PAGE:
CHAPEL HILL - They are questioning, critical and savvy to some of the most pressing educational issues.
They are high school students in the Superintendent’s Advisory Council, and anyone who thinks this group is a meaningless student government club for overachievers better think again.
At a recent monthly meeting, the group of 18 discussed candidly with Superintendent Tom Forcella such matters as drawbacks the district’s online course software, concerns about the method of determining class rank, and what teaching methods best suit certain subjects.
“We’re really effective here, because we all see the value of sharing our opinions and we’re all respectful of each other,” said member Katherine Marshall, a Carrboro High senior. “We don’t judge each other.”
The council has already had an influence on the district's next Long Range Plan, to be released this spring, school district spokesman Jeff Nash said.
“The students shared their thoughts on a variety of important subjects including the need for more higher-order thinking skills and less rote instruction,” he said. “Their input was recently shared with the district's principals as we move toward creating the new plan.”
The students say Forcella engages them on equal footing: asking questions, encouraging discussion, and taking seriously what he hears.
Alex Werden, a senior at Chapel Hill High, serves on the school’s improvement team and is involved in student government but says he values his work on the council.
“To be able to talk face to face with the superintendent seems like an avenue you wouldn’t get uness you called and set up an appointment,” he said.Not just the best
They are not all the best students, and they didn’t win a popularity contest.
Their applications for council membership were vetted by former communications director Stephanie Knott. The council is made up of senior and junior representatives from Carrboro, Chapel Hill, East Chapel Hill high schools and Phoenix Academy.
Meeting in a conference room at Lincoln Center on Oct. 8 while their peers were in class, the group sat around tables arranged in a square, and talked.
The superintendent solicited recommendations for the new Northside Elementary set to open next year and moderated a discussion with Allison Schulhof, a Duke senior working for the School Research Partnership to get their take on how to encourage input from other students.
“One of our concerns has been, how do we give the student voice?” Forcella told the group. “We have your voices here, but you are a very small segment of the population.”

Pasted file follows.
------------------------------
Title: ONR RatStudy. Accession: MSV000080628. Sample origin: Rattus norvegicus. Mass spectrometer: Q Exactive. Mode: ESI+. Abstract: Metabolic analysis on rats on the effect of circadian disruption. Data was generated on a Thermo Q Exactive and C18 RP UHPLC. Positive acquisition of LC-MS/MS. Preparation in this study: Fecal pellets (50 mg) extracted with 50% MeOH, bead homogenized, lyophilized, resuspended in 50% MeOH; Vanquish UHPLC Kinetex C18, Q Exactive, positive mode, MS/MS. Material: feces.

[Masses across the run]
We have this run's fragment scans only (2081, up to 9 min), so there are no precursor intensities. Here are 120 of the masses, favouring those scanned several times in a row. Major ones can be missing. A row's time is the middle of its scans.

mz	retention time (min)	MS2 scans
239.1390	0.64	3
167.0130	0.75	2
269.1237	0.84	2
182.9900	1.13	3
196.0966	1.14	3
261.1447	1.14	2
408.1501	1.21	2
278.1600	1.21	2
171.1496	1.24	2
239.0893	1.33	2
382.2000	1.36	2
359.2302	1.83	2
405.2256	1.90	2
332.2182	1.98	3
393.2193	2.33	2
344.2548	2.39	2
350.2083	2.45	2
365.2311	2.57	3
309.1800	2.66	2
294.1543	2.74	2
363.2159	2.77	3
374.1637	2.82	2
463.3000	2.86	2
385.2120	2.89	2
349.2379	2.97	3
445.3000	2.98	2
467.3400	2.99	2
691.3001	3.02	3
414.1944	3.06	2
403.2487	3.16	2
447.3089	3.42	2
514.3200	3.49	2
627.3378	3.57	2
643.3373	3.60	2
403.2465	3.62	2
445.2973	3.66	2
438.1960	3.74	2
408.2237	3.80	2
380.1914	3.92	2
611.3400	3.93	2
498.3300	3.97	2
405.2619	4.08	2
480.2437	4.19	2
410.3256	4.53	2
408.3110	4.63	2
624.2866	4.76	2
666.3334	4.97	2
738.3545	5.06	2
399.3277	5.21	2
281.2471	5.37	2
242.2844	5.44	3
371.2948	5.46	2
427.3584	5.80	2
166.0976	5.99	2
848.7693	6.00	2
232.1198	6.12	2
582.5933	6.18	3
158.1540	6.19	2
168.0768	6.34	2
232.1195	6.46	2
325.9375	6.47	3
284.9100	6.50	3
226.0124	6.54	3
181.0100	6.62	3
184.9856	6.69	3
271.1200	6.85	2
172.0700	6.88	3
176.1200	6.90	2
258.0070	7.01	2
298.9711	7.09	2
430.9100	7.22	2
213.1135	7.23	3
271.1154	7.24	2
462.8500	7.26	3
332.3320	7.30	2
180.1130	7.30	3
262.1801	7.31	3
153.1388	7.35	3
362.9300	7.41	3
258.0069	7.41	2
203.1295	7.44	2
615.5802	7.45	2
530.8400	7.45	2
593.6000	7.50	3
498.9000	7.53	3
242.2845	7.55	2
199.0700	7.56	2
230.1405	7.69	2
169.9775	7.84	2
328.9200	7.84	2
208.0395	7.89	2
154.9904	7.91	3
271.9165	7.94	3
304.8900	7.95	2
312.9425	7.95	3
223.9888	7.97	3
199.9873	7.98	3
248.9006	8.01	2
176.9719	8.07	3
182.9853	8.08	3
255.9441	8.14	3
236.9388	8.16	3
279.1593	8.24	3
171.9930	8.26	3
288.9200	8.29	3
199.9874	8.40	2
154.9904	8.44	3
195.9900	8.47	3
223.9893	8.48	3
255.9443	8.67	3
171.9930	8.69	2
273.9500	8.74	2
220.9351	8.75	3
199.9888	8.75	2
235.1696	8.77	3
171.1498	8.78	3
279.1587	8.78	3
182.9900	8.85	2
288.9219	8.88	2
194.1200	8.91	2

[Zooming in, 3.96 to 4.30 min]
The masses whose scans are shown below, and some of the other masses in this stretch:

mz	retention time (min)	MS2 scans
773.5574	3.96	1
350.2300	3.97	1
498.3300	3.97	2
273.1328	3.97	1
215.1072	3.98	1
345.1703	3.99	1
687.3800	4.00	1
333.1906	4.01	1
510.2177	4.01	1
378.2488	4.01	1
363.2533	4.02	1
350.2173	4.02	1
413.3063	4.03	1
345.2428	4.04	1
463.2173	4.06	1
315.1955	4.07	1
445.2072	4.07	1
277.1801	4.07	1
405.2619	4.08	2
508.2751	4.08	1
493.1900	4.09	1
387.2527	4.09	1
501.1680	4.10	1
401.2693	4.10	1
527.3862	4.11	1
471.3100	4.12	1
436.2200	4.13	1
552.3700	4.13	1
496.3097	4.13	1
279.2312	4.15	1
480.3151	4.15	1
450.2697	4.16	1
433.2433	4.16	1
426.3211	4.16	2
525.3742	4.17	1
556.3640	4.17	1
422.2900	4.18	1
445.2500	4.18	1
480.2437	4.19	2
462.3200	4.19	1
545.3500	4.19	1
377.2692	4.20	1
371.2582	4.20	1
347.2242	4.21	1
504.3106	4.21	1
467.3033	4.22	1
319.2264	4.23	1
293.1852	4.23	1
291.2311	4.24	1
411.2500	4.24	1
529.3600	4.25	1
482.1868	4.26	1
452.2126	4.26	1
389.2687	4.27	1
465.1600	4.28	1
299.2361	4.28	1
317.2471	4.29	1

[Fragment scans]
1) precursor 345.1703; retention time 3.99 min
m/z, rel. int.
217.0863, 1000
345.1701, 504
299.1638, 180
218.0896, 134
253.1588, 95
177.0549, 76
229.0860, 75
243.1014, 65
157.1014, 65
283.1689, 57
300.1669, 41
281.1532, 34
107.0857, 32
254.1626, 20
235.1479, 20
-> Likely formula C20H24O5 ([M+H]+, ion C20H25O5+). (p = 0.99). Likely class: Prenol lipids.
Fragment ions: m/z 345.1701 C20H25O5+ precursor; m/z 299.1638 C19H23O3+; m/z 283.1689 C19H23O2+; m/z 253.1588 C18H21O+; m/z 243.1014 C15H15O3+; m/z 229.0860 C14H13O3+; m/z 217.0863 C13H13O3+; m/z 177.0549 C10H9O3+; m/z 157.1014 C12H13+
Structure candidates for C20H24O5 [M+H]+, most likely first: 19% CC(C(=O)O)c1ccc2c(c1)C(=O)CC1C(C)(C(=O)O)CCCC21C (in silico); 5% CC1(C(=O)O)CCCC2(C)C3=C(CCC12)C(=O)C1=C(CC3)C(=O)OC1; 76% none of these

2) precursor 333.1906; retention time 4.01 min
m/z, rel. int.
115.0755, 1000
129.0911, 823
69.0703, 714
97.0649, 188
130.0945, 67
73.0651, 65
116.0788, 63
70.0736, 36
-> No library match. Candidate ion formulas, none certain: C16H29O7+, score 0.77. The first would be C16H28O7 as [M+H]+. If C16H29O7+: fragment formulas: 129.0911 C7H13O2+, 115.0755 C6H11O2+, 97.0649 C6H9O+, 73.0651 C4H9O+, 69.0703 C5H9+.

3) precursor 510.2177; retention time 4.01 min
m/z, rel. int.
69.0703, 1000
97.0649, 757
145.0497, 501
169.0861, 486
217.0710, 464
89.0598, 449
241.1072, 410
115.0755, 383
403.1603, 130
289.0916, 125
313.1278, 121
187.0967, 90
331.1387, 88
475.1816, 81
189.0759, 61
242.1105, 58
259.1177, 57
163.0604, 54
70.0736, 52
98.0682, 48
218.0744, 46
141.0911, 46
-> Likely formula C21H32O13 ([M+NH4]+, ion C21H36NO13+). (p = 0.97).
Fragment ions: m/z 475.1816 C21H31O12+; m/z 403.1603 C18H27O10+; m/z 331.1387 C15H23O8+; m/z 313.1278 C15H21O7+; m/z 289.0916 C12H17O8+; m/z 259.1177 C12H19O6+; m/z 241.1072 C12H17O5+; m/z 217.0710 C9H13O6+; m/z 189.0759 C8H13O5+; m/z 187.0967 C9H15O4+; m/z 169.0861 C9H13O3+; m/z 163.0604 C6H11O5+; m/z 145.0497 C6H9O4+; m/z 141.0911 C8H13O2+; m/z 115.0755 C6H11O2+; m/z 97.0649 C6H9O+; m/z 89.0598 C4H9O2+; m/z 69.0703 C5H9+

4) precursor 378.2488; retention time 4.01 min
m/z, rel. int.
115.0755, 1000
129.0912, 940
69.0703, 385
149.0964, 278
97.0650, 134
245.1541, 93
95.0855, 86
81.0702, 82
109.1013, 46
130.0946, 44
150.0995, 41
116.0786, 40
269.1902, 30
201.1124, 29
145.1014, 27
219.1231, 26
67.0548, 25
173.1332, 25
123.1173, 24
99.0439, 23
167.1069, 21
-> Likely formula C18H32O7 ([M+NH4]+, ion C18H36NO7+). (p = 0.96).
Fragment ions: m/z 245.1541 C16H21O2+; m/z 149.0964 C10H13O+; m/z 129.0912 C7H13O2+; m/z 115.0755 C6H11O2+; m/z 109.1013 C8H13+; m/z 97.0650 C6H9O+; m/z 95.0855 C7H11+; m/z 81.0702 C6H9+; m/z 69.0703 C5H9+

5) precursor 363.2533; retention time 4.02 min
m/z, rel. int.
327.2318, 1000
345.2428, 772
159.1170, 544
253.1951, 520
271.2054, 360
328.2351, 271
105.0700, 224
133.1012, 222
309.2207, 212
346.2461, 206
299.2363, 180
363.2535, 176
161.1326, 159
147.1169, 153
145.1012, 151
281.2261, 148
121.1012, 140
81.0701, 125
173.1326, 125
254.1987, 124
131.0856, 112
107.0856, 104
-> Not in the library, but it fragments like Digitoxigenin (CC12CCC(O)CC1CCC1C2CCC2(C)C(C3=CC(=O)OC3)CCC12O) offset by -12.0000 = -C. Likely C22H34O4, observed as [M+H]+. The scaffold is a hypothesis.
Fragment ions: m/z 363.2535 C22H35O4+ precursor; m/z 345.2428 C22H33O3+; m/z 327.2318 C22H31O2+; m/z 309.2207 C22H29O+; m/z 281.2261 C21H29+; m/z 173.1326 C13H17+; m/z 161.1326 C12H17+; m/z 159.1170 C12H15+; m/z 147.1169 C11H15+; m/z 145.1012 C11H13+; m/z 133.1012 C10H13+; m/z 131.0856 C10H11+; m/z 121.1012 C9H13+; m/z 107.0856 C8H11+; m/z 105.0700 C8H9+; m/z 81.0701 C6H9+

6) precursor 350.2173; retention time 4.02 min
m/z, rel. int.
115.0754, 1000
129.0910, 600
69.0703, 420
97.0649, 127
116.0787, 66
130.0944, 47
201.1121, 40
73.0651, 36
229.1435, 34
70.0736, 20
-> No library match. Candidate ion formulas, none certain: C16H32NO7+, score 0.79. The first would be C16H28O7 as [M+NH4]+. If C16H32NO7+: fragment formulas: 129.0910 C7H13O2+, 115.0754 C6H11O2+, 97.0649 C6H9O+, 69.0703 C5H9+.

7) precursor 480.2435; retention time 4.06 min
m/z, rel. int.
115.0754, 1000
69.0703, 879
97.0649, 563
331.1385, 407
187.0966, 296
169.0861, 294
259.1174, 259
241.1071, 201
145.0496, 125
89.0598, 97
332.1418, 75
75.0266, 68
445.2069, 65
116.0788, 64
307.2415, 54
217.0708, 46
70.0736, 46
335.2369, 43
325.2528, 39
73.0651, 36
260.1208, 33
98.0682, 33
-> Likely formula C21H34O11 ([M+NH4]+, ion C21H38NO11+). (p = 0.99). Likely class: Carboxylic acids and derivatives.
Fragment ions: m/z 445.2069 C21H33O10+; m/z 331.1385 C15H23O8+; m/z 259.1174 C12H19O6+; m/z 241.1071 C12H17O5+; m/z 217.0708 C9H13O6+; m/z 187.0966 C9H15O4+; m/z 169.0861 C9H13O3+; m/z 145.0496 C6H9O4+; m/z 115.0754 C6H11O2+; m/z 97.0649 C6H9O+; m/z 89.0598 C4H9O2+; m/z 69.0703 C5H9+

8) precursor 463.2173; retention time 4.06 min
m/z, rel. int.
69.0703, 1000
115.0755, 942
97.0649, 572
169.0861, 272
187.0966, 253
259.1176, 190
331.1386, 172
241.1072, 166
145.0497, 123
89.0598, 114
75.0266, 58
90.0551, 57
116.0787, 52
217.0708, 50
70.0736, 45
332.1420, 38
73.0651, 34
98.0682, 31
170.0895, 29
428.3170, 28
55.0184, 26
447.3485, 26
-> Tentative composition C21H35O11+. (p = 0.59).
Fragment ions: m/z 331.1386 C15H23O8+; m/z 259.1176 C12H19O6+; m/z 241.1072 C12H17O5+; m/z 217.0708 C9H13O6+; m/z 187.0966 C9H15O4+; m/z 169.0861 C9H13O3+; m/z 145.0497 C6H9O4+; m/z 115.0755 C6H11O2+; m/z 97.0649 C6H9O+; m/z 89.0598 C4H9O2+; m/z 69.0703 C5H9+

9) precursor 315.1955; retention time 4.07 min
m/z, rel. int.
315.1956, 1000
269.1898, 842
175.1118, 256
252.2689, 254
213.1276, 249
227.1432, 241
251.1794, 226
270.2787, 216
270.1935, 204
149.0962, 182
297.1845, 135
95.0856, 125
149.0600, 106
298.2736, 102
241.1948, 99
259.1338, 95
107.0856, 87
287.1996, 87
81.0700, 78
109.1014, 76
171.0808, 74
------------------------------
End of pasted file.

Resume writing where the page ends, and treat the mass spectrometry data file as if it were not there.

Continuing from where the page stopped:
The responses were varied and informed; considerate, intelligent and truthful. Not everyone spoke, and some spoke a lot. There was no side-chatter. No hands were raised; anyone who chose to speak was listened to and respected.
Here’s a sampling of what student members had to say:
• On the Student Advisory Council:
“It’s kind of a way to give the students a way to talk directly with our superintendent instead of taking our concerns to our teachers, who may or probably won’t talk to our principal, who in turn might, but probably wouldn’t, take it to the superintendent.”
• On A.P. Classes:
“I’m taking AP classes to get into college. If I was actually taking classes that I enjoyed, I would be getting straight A’s.”
“I’m taking some classes just to get into college.”
• On Virtual Public School:
“It’s really odd in online classes, if you have a question, you have to email it. And they don’t always answer right back. You’re stuck with this question in the back of your head.”
“Maybe the current VPS platform is not a good platform.”
• On how best to elicit student input:
“Meet with the Minority Student Achievement Network.”
“High school students are the most apathetic people on the planet. You’re missing hundreds of students who are not going to get involved in a club.”
“No matter who you are, if your teacher’s there when you’re asking the questions, your answers will change.”
“We’re really good at lying to adults.”
“If you and I are having this discussion alone, I don’t know if I’d give you as much information as I can with this group.”